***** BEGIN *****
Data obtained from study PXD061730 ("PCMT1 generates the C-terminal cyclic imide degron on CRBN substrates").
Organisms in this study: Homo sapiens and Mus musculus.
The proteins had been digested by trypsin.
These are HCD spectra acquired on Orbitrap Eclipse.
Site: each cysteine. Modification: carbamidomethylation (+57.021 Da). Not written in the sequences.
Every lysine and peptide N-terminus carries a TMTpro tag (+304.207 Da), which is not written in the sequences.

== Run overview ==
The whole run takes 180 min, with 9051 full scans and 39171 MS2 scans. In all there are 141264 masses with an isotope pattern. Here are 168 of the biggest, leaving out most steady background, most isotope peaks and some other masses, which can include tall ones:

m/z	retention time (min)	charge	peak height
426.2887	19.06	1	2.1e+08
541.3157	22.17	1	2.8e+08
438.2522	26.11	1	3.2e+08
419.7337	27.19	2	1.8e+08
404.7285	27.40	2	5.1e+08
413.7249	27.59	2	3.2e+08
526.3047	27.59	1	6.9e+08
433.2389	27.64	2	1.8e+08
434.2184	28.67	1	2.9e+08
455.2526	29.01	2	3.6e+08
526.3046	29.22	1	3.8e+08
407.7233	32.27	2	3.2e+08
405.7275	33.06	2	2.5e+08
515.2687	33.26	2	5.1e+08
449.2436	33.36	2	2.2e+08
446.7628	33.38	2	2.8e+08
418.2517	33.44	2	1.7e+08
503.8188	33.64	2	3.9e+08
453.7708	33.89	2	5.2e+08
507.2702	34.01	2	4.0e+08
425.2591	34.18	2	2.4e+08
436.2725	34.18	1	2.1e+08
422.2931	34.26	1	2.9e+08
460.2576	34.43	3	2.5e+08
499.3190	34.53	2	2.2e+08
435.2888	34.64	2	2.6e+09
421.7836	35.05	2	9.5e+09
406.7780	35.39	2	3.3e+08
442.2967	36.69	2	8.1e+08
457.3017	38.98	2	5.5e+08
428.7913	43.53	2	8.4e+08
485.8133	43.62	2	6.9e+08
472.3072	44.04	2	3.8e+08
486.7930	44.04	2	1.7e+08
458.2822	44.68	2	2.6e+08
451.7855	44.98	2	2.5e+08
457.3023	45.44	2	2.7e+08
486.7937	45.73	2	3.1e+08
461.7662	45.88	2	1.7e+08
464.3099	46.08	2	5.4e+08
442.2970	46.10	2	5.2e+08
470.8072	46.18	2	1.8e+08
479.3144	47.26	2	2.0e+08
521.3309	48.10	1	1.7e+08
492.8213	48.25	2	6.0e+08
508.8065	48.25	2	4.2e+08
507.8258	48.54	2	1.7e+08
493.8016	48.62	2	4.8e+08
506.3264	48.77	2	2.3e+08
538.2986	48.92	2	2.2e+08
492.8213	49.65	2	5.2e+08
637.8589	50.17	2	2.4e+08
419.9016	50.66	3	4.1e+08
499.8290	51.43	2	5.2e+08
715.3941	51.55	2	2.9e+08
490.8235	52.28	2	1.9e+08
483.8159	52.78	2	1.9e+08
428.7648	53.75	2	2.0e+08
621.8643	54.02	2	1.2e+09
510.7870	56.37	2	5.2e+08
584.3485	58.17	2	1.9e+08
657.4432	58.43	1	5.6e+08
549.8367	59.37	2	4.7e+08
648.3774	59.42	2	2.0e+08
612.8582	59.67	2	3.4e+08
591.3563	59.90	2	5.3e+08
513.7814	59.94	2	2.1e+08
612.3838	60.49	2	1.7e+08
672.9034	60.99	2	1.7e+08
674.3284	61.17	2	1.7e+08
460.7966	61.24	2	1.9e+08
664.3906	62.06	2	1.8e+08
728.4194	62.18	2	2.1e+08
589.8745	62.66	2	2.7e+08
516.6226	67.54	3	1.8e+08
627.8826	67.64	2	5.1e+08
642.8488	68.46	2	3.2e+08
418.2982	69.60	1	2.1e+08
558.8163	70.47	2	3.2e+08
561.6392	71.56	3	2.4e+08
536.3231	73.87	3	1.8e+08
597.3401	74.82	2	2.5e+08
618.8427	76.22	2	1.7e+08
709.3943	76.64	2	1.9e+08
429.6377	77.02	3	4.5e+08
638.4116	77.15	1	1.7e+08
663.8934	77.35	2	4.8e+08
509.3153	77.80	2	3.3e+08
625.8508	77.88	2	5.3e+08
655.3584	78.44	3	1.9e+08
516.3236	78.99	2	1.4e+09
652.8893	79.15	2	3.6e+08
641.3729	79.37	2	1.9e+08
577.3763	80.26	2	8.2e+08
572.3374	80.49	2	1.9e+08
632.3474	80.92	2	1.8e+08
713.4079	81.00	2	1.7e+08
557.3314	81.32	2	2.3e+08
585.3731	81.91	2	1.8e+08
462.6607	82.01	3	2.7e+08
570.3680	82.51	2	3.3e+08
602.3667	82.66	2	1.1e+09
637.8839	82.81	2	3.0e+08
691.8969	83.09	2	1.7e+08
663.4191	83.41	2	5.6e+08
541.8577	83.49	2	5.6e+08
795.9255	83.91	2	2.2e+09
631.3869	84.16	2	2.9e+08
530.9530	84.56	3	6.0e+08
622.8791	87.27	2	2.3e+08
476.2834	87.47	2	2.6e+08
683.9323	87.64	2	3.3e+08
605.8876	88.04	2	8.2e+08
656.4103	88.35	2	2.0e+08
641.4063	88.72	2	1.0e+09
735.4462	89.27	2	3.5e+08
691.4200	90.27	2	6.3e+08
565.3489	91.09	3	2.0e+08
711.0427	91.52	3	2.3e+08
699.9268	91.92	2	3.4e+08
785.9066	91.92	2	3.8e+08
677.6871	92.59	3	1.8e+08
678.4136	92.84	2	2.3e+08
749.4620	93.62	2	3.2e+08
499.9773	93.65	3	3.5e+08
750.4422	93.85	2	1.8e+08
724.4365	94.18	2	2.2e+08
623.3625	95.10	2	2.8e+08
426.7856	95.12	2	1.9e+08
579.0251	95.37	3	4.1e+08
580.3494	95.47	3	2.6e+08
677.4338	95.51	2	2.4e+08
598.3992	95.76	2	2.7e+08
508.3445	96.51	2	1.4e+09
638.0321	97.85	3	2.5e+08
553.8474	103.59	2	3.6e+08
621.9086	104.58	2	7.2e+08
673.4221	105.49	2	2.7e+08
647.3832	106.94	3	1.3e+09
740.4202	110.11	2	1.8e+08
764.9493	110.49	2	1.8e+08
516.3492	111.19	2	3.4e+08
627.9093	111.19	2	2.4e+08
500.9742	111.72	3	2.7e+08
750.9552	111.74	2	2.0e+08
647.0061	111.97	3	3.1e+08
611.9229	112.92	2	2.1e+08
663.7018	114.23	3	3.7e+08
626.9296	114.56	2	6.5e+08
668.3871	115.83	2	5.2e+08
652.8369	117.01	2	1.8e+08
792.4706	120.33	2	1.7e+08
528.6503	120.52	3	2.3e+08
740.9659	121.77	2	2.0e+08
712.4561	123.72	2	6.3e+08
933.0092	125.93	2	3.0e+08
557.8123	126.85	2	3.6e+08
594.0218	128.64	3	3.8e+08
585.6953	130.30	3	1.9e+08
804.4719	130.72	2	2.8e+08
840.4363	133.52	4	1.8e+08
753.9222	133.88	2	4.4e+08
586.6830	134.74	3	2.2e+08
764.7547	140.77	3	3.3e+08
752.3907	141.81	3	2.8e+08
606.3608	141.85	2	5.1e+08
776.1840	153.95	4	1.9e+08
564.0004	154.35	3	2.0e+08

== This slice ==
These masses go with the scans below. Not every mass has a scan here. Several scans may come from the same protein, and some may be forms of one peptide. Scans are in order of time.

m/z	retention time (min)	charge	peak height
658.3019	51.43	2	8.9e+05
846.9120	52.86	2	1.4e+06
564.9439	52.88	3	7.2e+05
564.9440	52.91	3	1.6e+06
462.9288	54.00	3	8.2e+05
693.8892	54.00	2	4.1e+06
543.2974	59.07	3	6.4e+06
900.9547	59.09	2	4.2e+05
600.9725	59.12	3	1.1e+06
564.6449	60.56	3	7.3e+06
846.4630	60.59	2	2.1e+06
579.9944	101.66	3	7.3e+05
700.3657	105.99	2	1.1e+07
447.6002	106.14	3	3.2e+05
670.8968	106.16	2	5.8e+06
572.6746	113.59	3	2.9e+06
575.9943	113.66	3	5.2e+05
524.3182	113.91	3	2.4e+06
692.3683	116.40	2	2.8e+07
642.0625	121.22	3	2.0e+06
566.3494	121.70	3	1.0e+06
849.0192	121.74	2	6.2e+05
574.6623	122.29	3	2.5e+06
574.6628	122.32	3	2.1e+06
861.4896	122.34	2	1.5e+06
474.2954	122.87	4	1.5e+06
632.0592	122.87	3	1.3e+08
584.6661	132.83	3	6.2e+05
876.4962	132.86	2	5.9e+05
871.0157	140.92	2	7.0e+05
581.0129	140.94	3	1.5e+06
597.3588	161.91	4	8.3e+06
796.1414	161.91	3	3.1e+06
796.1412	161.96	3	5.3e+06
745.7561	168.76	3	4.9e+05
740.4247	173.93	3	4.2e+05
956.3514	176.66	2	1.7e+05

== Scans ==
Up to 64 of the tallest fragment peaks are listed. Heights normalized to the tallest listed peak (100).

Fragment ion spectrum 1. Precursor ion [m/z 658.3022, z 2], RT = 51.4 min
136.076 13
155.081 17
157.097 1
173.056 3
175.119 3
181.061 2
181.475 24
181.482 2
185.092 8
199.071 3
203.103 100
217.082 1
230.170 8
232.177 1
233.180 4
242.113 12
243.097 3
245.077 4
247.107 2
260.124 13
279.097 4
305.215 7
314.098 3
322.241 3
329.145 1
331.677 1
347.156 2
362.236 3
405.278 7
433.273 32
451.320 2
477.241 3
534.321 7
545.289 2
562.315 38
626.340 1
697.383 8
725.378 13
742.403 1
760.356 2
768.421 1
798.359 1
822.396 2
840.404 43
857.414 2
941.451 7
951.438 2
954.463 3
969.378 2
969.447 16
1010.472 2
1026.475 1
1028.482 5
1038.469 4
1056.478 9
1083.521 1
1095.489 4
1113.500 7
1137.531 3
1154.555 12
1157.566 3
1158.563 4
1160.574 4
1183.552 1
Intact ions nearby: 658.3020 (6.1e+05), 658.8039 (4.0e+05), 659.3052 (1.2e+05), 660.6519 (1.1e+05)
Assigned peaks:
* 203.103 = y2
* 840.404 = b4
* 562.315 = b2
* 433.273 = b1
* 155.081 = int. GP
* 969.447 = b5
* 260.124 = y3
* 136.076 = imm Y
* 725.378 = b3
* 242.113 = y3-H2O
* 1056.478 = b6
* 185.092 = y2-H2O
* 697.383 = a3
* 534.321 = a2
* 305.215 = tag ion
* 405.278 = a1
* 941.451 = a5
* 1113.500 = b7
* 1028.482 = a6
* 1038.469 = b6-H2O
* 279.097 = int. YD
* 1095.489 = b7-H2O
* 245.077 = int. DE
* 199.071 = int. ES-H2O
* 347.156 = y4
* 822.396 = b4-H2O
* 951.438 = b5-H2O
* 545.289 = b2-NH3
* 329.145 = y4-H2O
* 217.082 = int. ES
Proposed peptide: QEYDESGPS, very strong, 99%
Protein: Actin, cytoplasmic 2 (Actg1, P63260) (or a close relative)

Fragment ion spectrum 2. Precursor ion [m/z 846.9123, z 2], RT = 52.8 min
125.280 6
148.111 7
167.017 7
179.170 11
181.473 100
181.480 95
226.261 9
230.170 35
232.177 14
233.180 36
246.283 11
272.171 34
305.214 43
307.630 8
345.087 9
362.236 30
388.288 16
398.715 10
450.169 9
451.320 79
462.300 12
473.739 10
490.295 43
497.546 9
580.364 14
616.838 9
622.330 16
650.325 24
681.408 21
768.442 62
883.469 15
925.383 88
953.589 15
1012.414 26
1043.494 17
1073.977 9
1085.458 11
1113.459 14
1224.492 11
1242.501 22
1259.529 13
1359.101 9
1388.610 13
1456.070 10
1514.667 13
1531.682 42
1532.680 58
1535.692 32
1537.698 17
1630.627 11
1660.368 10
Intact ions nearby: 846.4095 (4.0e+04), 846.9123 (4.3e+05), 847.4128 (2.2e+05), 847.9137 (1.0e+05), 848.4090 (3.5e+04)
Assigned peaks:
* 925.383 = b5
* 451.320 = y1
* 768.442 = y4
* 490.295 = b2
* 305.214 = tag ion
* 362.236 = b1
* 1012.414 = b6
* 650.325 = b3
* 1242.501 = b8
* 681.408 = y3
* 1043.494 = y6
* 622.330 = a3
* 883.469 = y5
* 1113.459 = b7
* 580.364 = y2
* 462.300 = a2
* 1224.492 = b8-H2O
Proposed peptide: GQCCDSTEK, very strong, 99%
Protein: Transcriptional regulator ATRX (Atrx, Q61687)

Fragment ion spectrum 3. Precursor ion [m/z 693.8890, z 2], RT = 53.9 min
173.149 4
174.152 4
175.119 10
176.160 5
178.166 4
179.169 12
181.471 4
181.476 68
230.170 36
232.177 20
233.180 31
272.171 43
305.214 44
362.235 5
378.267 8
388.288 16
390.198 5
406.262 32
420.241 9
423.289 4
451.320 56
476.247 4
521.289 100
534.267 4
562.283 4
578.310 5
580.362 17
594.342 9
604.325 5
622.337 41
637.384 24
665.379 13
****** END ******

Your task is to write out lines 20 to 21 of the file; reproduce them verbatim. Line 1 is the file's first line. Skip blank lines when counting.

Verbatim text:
526.3046	29.22	1	3.8e+08
407.7233	32.27	2	3.2e+08